Whether you’re a singer, songwriter, or someone behind-the-scenes (producer, engineer, etc) you’ll definitely encounter struggles in the music industry. Not to be bleak, that’s just how it is. There are struggles in every industry, but the music industry has its own unique struggles along with the likelihood that most of us won’t make a full-time living from it. Many musicians do music part time while working full time. Some pursue music as a side project while in college.
You’re likely working around the clock and burning the candle at both ends, which is bound to lead to burn out. Maybe you’ve had a series of failures, or hateful YouTube comments, or any number of roadblocks. Let’s talk about how to get through these and continue on with your music.
Staying Motivated in Music
Even the most optimistic people are bound to get exhausted in this industry. It’s tough to balance your work life and creative life. If you need some encouragement, tweet me and let me know!I'm trying to stay motivated with my music! Click To Tweet
1). Allow Yourself to Take a Break
Whether it’s a semester off to focus on studies or even a year to give yourself space, you’re allowed to take a break from music. If it’s not bringing you joy and is only frustrating, there’s no reason to continue right now. You’ll get trapped in a cycle of anger and start to dread your art, which is the last thing you want.
I used to be part of several songwriting groups online. I had to leave them because I felt that they created an unhealthy mindset for me. It wasn’t their fault, I just kept comparing myself and felt horrible the whole time. If something isn’t helping you, you don’t have to do it!
2). Do Something Else Creatively
Many musical people have other artistic talents. Break out some paint brushes, join community theater, just take another direction for a while.
You can’t stay motivated in something if you grow to resent it. It becomes a chore instead of a fun activity, and you’ll lose passion for it. Allow yourself to do something else for a bit in order to bring the passion back!
Your hobbies can also become inspiration for music in the future. Check out this post on how to use your other hobbies for songwriting inspiration, and this post on how even watching TV can inspire songs.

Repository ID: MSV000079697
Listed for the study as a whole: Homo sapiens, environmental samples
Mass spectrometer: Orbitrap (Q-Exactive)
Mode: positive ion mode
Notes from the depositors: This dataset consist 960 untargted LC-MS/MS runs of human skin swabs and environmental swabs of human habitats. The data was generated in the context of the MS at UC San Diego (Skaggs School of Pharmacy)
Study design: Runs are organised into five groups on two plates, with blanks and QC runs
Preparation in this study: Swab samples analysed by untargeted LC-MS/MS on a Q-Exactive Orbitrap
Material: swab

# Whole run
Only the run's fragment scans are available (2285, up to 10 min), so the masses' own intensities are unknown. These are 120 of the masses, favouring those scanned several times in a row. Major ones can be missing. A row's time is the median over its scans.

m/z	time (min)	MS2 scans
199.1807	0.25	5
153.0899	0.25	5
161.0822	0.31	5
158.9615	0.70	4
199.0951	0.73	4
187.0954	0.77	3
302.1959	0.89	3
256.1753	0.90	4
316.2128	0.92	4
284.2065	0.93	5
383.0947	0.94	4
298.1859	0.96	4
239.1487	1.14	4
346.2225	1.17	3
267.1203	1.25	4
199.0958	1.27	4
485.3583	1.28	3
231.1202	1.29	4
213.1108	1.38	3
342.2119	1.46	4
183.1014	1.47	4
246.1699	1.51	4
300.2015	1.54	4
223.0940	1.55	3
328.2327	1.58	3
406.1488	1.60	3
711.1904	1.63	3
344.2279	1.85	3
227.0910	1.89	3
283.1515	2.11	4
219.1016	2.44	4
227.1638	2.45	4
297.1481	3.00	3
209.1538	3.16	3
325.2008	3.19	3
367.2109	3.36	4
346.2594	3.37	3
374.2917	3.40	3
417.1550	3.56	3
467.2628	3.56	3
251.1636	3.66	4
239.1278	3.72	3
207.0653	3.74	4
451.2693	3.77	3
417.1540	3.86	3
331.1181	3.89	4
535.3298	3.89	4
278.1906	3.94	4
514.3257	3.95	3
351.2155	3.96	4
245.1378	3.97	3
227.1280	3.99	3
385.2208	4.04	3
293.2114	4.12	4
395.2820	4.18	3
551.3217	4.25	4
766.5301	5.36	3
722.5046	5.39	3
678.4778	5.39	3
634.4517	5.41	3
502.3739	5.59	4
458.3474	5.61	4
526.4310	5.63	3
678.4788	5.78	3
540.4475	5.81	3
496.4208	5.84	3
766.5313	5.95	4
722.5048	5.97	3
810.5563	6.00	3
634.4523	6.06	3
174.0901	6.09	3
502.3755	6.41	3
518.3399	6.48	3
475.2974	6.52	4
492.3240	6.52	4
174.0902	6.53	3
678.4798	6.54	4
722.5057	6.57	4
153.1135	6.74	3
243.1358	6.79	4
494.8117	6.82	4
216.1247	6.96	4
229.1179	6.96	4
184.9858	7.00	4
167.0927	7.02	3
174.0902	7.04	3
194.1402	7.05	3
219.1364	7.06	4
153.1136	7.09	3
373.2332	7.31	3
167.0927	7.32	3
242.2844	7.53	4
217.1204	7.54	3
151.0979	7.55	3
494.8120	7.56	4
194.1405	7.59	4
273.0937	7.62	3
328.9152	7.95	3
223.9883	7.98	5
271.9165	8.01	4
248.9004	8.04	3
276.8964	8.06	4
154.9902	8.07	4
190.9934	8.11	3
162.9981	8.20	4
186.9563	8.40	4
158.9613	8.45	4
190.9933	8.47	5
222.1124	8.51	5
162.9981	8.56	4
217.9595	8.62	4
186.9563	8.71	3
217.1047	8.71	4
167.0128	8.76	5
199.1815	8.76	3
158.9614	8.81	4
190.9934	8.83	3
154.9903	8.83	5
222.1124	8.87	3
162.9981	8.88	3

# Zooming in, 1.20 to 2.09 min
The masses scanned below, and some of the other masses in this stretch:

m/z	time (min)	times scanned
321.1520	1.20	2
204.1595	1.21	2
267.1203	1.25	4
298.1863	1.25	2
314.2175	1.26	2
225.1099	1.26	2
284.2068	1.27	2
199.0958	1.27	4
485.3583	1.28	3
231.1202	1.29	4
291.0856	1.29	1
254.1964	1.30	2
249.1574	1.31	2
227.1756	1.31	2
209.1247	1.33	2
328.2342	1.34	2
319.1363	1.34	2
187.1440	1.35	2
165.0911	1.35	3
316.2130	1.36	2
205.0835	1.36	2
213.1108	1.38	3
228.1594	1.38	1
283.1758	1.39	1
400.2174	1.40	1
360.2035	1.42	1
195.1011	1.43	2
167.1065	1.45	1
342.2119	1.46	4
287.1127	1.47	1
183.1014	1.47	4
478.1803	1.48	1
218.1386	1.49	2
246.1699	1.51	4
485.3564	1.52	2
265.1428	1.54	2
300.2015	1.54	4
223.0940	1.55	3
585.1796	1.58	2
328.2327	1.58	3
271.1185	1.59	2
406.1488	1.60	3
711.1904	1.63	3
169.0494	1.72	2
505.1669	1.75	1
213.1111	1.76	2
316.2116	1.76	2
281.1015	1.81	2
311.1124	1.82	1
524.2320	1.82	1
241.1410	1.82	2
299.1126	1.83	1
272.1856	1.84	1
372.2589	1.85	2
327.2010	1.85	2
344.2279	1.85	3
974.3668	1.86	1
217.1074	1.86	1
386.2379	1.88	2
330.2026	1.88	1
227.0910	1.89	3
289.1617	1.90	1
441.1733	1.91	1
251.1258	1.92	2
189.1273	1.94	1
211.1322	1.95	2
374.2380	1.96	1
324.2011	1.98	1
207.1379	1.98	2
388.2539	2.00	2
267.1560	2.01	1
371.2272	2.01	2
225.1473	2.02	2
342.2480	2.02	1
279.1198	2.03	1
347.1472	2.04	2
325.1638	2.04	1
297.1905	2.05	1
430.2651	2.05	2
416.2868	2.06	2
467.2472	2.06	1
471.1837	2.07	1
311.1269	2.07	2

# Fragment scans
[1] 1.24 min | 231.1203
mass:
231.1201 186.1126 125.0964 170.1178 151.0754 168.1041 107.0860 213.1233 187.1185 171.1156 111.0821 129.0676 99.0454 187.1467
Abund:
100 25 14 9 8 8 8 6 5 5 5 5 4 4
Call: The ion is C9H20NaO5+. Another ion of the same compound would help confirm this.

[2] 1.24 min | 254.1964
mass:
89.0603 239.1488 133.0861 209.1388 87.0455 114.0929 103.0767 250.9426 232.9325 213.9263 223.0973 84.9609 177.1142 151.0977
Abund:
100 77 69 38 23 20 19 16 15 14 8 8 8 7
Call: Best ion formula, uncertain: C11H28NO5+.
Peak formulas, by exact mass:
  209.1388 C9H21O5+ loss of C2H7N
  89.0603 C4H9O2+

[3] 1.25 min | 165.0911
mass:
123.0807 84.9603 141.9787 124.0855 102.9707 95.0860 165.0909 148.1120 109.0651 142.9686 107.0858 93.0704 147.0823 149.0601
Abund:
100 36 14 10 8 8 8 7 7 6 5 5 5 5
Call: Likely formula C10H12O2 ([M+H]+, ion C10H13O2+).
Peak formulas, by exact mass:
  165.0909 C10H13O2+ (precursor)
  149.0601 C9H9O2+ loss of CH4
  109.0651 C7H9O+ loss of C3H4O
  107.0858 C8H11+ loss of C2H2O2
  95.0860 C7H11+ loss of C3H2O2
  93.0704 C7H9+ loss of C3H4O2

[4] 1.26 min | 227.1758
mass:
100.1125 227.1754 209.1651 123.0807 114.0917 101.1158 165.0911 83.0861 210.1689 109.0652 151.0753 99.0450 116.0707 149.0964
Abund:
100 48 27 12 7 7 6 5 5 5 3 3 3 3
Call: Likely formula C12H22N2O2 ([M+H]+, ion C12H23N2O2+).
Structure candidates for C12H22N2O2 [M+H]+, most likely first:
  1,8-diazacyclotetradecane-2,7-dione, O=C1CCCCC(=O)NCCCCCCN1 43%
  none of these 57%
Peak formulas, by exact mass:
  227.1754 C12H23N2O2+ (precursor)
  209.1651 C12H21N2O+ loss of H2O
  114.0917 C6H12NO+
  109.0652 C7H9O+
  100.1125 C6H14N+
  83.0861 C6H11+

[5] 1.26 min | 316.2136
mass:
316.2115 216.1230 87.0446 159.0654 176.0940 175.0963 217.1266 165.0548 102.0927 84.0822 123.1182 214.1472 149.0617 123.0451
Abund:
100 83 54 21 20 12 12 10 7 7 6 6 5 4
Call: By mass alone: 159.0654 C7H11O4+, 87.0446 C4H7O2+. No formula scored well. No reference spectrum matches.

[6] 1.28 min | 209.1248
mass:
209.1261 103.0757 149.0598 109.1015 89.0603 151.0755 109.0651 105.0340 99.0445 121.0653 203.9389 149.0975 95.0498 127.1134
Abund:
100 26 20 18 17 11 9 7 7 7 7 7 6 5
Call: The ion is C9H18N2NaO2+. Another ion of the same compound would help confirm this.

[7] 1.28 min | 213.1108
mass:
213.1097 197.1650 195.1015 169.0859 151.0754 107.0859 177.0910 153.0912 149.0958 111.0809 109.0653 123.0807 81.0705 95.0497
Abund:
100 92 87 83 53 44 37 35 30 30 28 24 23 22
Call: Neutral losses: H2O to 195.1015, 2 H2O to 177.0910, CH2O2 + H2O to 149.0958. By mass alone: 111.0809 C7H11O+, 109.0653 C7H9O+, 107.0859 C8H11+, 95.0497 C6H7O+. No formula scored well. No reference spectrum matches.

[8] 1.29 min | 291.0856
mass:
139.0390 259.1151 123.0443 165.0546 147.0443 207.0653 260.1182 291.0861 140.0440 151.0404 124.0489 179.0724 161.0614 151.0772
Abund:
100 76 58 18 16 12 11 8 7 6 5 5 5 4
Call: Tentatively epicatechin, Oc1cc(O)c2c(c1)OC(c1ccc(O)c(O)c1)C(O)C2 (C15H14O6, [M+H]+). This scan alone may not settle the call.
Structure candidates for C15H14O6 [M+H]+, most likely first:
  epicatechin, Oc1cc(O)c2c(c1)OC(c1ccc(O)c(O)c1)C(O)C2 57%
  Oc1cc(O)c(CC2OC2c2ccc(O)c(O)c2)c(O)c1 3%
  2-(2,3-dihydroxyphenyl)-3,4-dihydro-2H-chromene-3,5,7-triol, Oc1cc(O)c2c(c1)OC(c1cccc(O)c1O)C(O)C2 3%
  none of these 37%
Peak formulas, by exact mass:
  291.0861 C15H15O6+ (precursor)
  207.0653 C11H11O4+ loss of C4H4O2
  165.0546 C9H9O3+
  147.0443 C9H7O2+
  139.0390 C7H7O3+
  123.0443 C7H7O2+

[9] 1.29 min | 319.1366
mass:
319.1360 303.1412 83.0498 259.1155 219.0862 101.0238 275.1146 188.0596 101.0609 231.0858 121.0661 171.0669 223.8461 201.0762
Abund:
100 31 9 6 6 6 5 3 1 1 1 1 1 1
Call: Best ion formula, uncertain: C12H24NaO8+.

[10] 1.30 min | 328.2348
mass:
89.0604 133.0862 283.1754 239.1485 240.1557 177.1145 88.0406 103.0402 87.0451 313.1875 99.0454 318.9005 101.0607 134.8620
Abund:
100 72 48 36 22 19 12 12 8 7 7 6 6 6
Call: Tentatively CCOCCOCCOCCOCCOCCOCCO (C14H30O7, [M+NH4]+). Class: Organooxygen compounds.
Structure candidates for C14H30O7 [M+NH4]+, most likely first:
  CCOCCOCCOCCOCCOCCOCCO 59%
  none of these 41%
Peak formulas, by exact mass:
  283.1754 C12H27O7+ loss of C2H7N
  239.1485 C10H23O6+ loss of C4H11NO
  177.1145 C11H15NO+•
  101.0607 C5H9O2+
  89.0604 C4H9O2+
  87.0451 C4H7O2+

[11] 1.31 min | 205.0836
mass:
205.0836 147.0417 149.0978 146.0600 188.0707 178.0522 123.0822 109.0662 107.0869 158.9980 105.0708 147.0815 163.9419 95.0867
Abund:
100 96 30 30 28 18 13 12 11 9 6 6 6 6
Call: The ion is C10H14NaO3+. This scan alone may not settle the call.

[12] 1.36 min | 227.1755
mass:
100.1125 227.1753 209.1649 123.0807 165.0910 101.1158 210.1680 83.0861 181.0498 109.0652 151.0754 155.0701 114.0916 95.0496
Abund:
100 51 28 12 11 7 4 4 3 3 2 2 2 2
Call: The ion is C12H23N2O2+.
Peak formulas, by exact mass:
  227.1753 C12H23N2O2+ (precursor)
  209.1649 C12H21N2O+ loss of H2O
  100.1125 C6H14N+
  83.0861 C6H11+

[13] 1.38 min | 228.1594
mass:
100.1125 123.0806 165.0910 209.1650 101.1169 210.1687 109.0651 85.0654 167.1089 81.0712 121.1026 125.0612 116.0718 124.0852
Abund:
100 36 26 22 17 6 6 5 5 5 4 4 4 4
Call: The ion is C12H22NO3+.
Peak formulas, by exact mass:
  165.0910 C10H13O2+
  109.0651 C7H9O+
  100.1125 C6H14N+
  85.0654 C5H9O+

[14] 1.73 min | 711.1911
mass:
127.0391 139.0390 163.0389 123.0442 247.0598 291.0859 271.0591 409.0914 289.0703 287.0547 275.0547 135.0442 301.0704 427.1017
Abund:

3). Trust Only a Select Few
Very few (if any) people in this industry are going to be honest with you about your career. They might lie and say you’re awesome so they can take your money, or they’ll lie and say you’re terrible because they’re jealous. You can ask for opinions on whether you should take a break, but ultimately you should trust mainly yourself and your biggest supporters. Your family might want you to give up music because it’s “not practical,” but only you know if that’s really true. Whether it’s practical or not isn’t really relevant, it’s just about whether or not you can handle it at this time.
4). Get a Mentor or Accountability Buddy
If you can find a like-minded friend or mentor who can keep you on track, schedule meetings with them or quick check-ins to stay motivated. You can also hire a coach or counselor to help you meet your goals.
I would be careful with friends, though, for reason 3 above. Make sure this is someone you can really trust. Someone you pay will obviously have a vested interest in motivating you, but there’s the affordability factor to consider. I coach session musicians, but there are other music-related coaches out there as well. Just find someone you trust and keep each other on task!
5). Remember, You’re Always an Artist
Taking a year off from songwriting doesn’t mean you’re no longer a songwriter. You really only quit when you’re dead. If that passion and desire is within you now, it will always be within you.